Welcome to Running Routes Reviewed!
I know, I know, you can find running routes all over the web. But the route is just the beginning. Which route is safer? What kind of surface will I run on? Anything special to run by? What is the Hill index? How about the Cigs Per Mile Rating (CPMR)? What is a Hill Ratio or a CPMR? Well, find out here!
Who am I? Just a happy runner who wants to share his experience with other runners through quantitative and qualitative descriptions. According to my GPS watch, I have run my fair share of miles in the various parts of the country. I’m not saying that this a comprehensive guide but it can help runners, especially marathon runners, find new, safe(ish) routes to run mainly in NYC but other choice locales will be covered, as well.
Here is what a typical entry will look like:
This gives you the directions for the route run.
Total mileage with any special tempo changes noted.
Notable elevations of more than 150 feet noted here.
This number indicates the number of rises/hills (greater than a 50′ climb) vs. miles run.
This stands for Cigarettes per Mile Run. Why? Because, A. Who wants to run on a notoriously smoky route, and B. its something engaging for me to do while I am running.
Safe after dark?
This is pretty subjective and this statement is made from a guy of color’s point of view. This could be controversial, but it is based on my comfort level from running through different parts of town.
Have you ever run through town and had to dodge people on the sidewalk or path like you were Erik Dickerson running the A-gap? Well, some people like doing that to keep things interesting while others would prefer to avoid the distractions. This gives you a good idea how things are at that time of day.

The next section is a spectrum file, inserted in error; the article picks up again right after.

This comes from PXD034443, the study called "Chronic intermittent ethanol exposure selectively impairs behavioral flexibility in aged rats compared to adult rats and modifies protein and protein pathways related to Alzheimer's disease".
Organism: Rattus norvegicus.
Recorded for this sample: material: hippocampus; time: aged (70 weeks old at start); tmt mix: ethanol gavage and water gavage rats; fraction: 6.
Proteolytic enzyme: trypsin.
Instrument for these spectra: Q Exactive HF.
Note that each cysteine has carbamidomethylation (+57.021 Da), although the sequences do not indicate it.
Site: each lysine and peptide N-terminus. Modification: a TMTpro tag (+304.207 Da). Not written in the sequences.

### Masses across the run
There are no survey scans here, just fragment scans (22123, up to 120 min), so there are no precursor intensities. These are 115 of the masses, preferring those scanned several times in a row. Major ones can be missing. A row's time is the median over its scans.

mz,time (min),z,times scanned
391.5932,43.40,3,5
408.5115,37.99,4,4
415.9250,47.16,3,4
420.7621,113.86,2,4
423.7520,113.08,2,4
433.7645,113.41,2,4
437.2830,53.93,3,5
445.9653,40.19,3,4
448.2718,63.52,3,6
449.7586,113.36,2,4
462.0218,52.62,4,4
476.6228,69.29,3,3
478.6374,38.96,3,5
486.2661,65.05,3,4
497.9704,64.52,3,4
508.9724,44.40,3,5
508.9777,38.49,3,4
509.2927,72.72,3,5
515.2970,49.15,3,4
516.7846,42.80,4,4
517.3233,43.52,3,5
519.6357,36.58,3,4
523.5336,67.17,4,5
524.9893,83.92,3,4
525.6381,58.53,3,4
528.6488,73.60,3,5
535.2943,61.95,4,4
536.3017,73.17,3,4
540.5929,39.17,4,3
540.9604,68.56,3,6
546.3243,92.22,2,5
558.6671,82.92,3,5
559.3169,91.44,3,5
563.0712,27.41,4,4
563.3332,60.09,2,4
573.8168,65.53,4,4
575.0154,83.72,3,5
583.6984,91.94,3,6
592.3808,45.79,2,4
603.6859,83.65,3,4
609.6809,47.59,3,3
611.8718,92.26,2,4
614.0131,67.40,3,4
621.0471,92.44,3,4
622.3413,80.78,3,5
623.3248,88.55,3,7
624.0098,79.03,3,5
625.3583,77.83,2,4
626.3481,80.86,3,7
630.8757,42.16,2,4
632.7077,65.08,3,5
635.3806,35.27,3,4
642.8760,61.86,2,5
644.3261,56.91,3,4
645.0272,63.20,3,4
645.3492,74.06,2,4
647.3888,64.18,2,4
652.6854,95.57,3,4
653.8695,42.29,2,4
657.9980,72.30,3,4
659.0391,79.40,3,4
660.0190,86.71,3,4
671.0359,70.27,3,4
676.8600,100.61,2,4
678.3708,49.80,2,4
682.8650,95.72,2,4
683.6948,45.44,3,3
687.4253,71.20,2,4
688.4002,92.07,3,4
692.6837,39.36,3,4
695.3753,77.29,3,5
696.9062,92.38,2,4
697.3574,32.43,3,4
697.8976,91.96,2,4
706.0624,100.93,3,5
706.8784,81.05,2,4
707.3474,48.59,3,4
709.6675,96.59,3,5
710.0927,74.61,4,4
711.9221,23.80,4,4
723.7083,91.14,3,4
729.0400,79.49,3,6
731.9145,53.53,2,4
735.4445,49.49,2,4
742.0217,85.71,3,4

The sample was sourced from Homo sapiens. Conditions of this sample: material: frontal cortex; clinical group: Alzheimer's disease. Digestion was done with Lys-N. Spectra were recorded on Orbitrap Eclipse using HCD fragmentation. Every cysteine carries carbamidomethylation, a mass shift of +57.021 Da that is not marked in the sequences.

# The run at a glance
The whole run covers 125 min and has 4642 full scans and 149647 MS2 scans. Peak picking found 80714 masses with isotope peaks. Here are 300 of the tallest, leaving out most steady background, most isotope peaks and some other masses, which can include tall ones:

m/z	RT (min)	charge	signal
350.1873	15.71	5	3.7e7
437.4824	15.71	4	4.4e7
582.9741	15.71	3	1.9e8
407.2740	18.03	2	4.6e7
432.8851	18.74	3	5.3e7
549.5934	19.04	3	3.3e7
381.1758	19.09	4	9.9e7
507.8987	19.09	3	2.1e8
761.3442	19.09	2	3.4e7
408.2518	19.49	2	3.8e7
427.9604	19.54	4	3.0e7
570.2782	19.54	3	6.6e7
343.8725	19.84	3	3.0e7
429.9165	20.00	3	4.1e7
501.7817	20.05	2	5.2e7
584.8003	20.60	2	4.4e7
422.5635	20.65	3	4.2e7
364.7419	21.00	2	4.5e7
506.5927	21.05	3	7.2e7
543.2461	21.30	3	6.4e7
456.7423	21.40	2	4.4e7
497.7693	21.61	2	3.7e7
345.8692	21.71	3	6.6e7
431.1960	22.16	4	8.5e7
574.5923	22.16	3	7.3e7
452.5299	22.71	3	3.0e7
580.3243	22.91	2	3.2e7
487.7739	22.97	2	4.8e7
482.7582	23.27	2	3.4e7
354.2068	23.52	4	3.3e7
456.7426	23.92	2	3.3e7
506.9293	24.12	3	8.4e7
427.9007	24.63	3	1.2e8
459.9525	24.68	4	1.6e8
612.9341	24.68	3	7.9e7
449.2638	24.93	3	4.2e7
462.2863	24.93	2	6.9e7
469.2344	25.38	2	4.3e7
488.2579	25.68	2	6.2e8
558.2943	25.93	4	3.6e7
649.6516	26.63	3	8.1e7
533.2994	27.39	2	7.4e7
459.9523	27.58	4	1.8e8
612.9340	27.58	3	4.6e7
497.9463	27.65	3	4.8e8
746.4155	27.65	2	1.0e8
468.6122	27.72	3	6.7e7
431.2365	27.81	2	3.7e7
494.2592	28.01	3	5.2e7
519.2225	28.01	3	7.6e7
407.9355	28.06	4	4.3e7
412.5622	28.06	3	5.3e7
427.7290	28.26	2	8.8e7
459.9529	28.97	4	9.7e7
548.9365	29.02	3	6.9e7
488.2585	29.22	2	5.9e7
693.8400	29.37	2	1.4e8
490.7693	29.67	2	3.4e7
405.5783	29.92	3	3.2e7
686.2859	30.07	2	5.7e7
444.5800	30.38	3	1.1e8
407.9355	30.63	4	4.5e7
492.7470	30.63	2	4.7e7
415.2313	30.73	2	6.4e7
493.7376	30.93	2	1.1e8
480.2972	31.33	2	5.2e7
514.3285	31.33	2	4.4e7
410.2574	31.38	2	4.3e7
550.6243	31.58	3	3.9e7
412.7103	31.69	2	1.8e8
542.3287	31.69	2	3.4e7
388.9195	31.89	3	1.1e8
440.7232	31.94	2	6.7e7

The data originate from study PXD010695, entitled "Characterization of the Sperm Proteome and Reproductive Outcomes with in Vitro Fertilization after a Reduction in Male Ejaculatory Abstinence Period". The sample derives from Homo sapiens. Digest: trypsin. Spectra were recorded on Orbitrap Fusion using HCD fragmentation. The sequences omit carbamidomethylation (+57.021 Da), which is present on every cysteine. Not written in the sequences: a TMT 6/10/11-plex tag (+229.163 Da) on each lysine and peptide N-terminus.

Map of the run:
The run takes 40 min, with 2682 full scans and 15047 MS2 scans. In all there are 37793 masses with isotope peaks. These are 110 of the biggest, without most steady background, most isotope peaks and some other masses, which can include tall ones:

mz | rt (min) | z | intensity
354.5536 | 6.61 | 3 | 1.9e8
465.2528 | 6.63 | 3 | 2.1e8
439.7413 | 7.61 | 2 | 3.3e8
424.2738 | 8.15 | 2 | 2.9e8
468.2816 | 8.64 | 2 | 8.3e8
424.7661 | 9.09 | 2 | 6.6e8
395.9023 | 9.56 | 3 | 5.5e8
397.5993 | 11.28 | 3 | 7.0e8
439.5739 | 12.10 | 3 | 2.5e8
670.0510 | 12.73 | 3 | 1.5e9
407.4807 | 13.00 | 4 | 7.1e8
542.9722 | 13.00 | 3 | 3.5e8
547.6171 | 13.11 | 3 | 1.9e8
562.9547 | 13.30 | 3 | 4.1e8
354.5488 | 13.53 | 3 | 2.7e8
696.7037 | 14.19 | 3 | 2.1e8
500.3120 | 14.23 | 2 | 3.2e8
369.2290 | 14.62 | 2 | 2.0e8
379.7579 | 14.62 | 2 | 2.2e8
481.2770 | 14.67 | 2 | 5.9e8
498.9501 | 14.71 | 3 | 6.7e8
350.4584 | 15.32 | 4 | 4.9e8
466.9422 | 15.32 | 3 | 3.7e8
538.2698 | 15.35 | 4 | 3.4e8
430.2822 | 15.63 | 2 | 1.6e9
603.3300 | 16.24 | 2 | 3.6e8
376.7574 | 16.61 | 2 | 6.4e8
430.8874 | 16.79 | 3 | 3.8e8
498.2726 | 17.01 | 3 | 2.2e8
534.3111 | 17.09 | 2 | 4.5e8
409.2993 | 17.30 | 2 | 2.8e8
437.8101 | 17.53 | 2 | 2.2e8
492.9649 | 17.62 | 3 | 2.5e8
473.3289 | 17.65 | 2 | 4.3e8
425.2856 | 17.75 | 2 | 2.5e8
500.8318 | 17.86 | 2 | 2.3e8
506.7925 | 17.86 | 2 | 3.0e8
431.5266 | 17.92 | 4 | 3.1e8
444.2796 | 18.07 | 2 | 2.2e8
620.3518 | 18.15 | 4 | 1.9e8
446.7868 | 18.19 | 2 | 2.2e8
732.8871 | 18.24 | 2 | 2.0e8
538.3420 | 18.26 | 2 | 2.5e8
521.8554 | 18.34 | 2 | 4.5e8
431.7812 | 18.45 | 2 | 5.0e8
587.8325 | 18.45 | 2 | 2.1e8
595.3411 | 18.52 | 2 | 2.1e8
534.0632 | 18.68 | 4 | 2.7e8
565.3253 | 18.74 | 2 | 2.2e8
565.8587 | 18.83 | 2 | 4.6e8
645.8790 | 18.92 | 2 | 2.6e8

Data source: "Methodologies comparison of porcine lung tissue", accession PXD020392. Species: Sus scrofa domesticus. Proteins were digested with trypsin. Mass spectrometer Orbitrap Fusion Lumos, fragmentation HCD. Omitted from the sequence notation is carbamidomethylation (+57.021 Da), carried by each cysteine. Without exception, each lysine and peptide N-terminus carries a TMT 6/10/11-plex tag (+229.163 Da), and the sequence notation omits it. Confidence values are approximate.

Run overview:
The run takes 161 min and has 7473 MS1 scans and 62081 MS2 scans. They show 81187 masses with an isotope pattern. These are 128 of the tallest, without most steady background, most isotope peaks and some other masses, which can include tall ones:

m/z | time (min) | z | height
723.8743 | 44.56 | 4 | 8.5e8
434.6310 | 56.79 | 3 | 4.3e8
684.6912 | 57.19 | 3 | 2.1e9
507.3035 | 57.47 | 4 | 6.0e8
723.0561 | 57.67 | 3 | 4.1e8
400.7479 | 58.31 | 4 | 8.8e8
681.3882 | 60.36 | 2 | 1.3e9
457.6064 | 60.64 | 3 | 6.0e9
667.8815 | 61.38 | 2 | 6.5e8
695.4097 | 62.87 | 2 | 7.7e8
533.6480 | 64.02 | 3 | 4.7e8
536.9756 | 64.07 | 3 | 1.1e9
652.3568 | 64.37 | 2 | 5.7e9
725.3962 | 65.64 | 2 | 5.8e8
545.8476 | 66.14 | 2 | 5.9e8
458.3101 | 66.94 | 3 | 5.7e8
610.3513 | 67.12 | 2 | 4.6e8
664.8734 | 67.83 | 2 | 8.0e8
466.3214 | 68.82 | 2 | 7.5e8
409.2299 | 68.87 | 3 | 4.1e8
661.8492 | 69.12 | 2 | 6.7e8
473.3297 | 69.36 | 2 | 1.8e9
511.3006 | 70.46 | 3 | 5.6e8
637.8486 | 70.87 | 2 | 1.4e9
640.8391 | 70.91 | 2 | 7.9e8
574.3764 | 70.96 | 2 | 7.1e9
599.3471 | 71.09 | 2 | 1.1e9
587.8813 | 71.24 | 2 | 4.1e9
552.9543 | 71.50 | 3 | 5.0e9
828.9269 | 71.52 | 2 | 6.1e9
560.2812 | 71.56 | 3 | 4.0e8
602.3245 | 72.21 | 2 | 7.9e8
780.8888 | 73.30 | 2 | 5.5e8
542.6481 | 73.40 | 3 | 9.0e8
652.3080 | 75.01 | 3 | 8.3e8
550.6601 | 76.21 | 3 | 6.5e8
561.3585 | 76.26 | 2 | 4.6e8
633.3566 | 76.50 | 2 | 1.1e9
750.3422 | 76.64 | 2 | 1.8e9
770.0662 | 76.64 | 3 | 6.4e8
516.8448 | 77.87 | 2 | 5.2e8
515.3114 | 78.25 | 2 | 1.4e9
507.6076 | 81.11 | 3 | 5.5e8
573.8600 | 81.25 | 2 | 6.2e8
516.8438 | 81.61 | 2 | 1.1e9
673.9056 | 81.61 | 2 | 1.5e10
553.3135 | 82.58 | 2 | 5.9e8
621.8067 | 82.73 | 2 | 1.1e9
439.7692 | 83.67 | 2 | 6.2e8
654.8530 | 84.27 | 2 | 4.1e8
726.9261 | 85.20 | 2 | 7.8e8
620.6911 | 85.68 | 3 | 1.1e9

I know most folks don’t like to run on cement, much less cinder block, so I try to let you know what to expect in this department.
The Running Store at Columbus Circle has spoiled me. I can change in a clean dressing room without having to pay? Big plus, especially when I am only halfway home during my 90 minute commute. I’d argue this can be a game changer for some people who run after work.
Points of Interest:
What good is running if you don’t have interesting things to check out? Learn more about the things to expect on each of these routes.
Good for Groups:
I like running in groups, especially if it isn’t disruptive for everyone else on the path. I don’t like when a gang of runners bears down on unsuspecting pedestrians. Consider this section when planning a group run.
Safe from Cars:
Whether you realize it or not, worrying about cars running you down from all kinds of blind angles, consumes brain power that you might prefer spending on getting the next perfect step in during your run. And if you aren’t worrying about this while you are running, you may not last long enough to finish that 18-week marathon training schedule you drew up. Find out which routes allow you to zone out in this section.
An more to come…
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